Lately we’ve been doing a focus on new technologies in architecture and engineering. These tools, from 3D printing to 3D scanning, are making construction faster, more efficient and more sustainable – and DJHC is putting them into action already. This is part of our commitment to innovation, the environment, and our clients.
One of the most intriguing new developments is real-time rendering and visualisation technology. A step up from time-honoured AutoCAD rendering, this technology offers architects and other stakeholders a rapid solution to review design options and see how they’ll function in real life. This is particularly useful for MEP engineers, who need to see how their designs will operate in a constantly changing environment.
How real-time rendering is transforming workflows
In its most ambitious iteration, this tool can be combined with 3D printing to produce building components and materials on-the-fly. A California-based architecture firm recently collaborated with a flatpack home company to print a single-family home with real-time visualisation and 3D printing.
Real-time rendering helped the lead designer make quick decisions and present various options to the client. These designs could be tweaked and changed as needed, with the result of each adjustment appearing immediately on the screen. This allows for exceptional attention to detail. Even material textures can be applied and removed, testing their effect on light and shadow at different times of the day.
This is perhaps one of the key advantages of real-time visualisation; the ease with which members of the design team can communicate their ideas. With renders, animations, and panoramas architects, engineers, and even interior designers and landscapers can collaborate with ease.
Real-time visualisations and MEP design
This realistic, flexible environment is particularly useful for MEP engineers. A building’s systems are affected by various changeable external factors and real-time rendering allows engineers to simulate various scenarios. For example, real-time visualisation enables MEP engineers to see how light throughout the day might impact the need for air conditioning systems or additional ventilation.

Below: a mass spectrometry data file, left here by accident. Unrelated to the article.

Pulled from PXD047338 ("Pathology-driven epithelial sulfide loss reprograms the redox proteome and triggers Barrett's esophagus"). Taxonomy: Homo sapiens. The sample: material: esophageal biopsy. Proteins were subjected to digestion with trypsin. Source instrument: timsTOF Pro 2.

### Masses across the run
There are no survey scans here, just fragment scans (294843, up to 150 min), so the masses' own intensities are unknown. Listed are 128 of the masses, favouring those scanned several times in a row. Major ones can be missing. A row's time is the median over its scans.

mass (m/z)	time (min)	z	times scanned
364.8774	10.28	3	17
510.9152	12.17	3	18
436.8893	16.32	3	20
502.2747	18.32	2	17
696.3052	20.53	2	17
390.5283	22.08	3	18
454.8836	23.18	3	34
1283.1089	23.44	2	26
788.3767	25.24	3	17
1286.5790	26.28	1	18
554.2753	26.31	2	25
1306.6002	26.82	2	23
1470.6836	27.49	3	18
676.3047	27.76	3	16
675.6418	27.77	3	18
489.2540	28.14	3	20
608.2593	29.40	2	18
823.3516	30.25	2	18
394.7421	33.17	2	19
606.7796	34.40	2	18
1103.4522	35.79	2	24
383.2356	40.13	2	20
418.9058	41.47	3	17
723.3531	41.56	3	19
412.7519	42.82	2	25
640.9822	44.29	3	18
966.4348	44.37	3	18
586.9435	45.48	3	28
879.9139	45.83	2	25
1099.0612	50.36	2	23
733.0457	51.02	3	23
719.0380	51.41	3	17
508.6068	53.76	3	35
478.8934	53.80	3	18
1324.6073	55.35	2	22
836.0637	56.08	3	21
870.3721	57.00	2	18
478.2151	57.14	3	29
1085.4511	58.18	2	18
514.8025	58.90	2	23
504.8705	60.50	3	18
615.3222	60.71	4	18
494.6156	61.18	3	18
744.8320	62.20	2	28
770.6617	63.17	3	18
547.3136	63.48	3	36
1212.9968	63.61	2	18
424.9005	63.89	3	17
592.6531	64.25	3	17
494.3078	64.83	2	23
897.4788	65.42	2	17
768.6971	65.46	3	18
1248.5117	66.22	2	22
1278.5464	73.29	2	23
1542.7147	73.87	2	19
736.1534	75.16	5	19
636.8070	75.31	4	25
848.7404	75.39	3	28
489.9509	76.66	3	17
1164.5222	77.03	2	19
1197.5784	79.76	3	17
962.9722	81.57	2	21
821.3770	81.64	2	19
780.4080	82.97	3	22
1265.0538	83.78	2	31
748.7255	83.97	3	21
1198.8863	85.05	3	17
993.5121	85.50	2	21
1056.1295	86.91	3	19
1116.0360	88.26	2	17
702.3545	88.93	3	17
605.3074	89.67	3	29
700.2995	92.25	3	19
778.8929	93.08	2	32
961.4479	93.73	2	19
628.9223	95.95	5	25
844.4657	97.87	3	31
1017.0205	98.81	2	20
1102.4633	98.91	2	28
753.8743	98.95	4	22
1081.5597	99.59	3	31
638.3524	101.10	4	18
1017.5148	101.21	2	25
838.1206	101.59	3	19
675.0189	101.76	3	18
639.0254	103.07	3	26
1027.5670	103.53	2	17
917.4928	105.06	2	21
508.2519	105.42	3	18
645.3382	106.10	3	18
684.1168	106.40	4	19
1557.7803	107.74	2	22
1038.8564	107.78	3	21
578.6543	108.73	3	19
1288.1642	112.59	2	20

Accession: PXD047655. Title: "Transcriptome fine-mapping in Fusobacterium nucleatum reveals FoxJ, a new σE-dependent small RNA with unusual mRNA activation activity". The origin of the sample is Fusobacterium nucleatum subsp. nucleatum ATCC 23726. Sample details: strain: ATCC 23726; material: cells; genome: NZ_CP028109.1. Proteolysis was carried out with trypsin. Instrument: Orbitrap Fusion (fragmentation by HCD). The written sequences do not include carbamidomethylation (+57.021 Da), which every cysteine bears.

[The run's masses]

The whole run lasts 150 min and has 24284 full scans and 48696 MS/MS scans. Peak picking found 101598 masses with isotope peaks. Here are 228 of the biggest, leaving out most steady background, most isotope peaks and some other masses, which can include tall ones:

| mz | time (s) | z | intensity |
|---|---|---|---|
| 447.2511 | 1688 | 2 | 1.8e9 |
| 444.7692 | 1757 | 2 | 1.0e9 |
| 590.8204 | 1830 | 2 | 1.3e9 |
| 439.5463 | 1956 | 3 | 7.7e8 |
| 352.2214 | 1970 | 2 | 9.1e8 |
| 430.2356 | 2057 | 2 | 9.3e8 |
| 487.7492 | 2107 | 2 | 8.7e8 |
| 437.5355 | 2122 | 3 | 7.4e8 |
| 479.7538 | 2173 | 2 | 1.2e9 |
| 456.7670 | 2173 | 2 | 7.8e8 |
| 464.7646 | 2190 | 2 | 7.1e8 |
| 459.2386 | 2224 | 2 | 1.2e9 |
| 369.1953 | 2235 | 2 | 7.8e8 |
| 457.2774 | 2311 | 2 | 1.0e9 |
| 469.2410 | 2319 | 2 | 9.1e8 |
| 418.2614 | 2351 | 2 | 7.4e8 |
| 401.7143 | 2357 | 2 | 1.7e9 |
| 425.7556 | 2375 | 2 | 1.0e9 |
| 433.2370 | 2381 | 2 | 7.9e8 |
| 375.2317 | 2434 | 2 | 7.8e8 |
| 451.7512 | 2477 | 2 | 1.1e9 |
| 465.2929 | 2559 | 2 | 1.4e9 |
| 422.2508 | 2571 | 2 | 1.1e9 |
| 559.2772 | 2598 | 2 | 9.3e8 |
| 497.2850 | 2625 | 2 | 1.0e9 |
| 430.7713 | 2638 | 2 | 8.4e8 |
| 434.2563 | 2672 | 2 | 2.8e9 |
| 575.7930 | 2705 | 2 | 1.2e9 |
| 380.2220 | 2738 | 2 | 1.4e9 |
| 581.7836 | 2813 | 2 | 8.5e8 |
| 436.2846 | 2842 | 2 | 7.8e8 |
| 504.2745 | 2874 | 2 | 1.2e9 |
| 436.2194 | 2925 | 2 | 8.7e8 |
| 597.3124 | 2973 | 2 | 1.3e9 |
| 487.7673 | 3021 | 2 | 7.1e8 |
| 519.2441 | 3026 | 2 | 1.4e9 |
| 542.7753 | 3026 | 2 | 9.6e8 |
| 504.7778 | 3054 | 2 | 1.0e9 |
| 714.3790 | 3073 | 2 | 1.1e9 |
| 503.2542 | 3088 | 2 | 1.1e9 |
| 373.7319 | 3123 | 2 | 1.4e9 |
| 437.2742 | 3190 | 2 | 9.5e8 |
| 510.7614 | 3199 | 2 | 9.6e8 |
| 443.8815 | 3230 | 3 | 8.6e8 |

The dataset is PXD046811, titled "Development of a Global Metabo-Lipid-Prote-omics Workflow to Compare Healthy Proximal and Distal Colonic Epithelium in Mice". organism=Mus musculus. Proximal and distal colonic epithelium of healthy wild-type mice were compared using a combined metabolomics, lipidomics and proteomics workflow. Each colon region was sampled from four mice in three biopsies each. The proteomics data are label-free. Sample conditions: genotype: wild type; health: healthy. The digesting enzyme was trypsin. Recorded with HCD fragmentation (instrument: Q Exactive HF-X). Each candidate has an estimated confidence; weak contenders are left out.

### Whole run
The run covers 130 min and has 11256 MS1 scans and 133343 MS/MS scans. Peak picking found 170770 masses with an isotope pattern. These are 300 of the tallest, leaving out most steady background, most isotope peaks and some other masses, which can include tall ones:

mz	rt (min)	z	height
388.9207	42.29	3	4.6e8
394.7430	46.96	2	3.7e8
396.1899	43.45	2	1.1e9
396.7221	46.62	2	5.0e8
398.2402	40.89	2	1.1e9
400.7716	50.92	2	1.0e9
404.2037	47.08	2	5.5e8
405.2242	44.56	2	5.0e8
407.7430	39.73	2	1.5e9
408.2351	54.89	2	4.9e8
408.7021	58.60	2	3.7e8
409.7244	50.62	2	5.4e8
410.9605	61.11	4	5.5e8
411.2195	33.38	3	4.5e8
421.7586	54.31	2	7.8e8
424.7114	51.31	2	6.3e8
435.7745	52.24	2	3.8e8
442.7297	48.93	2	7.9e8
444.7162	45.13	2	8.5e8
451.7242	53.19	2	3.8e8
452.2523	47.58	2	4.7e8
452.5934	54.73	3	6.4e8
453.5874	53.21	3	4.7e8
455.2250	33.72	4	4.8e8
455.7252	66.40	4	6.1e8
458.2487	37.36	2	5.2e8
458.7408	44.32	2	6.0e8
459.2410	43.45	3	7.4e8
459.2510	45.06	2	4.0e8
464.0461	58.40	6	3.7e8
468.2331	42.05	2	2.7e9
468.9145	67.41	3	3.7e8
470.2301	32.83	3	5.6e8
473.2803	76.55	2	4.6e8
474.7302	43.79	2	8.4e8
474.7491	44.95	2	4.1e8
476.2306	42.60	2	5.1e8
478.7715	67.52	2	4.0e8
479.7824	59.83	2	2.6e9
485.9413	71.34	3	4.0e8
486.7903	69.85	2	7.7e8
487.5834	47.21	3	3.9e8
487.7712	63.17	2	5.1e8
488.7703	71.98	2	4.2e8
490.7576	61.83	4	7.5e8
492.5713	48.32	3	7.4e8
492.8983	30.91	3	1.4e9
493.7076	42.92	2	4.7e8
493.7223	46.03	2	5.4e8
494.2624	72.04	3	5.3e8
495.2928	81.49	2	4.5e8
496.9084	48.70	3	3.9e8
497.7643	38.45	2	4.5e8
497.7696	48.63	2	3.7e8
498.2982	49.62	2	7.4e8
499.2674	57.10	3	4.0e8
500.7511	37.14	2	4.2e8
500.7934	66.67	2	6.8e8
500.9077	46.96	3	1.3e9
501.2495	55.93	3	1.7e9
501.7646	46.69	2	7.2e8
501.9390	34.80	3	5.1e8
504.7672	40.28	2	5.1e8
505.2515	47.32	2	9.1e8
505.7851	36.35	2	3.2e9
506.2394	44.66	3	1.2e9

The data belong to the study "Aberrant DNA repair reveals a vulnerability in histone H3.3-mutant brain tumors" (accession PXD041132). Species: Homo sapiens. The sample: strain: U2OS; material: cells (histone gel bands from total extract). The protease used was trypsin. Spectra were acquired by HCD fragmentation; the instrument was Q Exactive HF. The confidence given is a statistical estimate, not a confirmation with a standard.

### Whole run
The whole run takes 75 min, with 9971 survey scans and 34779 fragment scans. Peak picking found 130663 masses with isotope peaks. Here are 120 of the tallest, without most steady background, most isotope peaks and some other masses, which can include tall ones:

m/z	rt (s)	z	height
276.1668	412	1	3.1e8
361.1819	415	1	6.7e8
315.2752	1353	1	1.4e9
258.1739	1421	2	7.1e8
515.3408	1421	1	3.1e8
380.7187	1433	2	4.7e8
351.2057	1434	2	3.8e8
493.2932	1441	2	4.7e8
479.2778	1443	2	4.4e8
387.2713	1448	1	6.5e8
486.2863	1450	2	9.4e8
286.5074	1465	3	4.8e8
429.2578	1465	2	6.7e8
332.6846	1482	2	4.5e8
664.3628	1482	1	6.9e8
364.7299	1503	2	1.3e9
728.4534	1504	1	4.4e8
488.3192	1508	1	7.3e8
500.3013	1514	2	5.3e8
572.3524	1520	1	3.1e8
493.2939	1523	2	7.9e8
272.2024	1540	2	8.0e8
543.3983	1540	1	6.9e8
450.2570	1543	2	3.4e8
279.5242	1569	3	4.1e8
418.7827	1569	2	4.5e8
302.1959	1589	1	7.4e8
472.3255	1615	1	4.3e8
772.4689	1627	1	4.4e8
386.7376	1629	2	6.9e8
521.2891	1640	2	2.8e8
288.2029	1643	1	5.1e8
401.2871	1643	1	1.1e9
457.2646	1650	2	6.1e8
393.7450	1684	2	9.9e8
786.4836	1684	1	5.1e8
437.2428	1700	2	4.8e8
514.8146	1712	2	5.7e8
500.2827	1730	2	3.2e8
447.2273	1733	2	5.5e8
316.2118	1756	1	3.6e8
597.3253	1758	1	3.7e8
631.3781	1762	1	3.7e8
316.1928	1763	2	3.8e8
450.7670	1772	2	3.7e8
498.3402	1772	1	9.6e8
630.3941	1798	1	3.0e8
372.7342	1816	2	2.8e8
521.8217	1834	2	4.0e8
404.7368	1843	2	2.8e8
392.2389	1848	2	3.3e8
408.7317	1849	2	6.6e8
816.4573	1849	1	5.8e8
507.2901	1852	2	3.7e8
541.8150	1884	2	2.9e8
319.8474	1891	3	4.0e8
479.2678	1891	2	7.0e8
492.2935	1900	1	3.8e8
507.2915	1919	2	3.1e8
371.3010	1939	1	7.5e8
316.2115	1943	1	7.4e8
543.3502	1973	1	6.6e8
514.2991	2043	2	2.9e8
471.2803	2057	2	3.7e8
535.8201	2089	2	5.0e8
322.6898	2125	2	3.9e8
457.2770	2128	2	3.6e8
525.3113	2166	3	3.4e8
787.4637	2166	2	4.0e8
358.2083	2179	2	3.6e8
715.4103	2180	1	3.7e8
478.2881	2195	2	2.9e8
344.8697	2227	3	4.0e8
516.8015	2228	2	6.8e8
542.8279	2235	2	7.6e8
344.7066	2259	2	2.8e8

These tools could also be used to make more efficient and sustainable MEP designs. By testing how different weather conditions affect building operation, engineers can make highly informed decisions to ensure the building operates as efficiently as possible throughout the year. Whereas before these calculations and simulations would have taken weeks and weeks of labour, making them nigh-on unviable, we can now produce them with the click of a button.
Advancing design and engineering through technology
Revolutionary technologies like 3D printing, real-time visualisations and 3D scanning are providing the industry with the opportunity to make significant advancements. With the ability to simulate and fine-tune designs architects, engineers, and designers have the tools to push boundaries and find solutions.
These are essential as we move into a new era of sustainable construction, where testing the impact of design decisions is critical to making buildings more environmentally friendly. With the ability to efficiently test worst and best-case scenarios, we can make informed choices about materials and systems, enabling us to future-proof projects as best we can.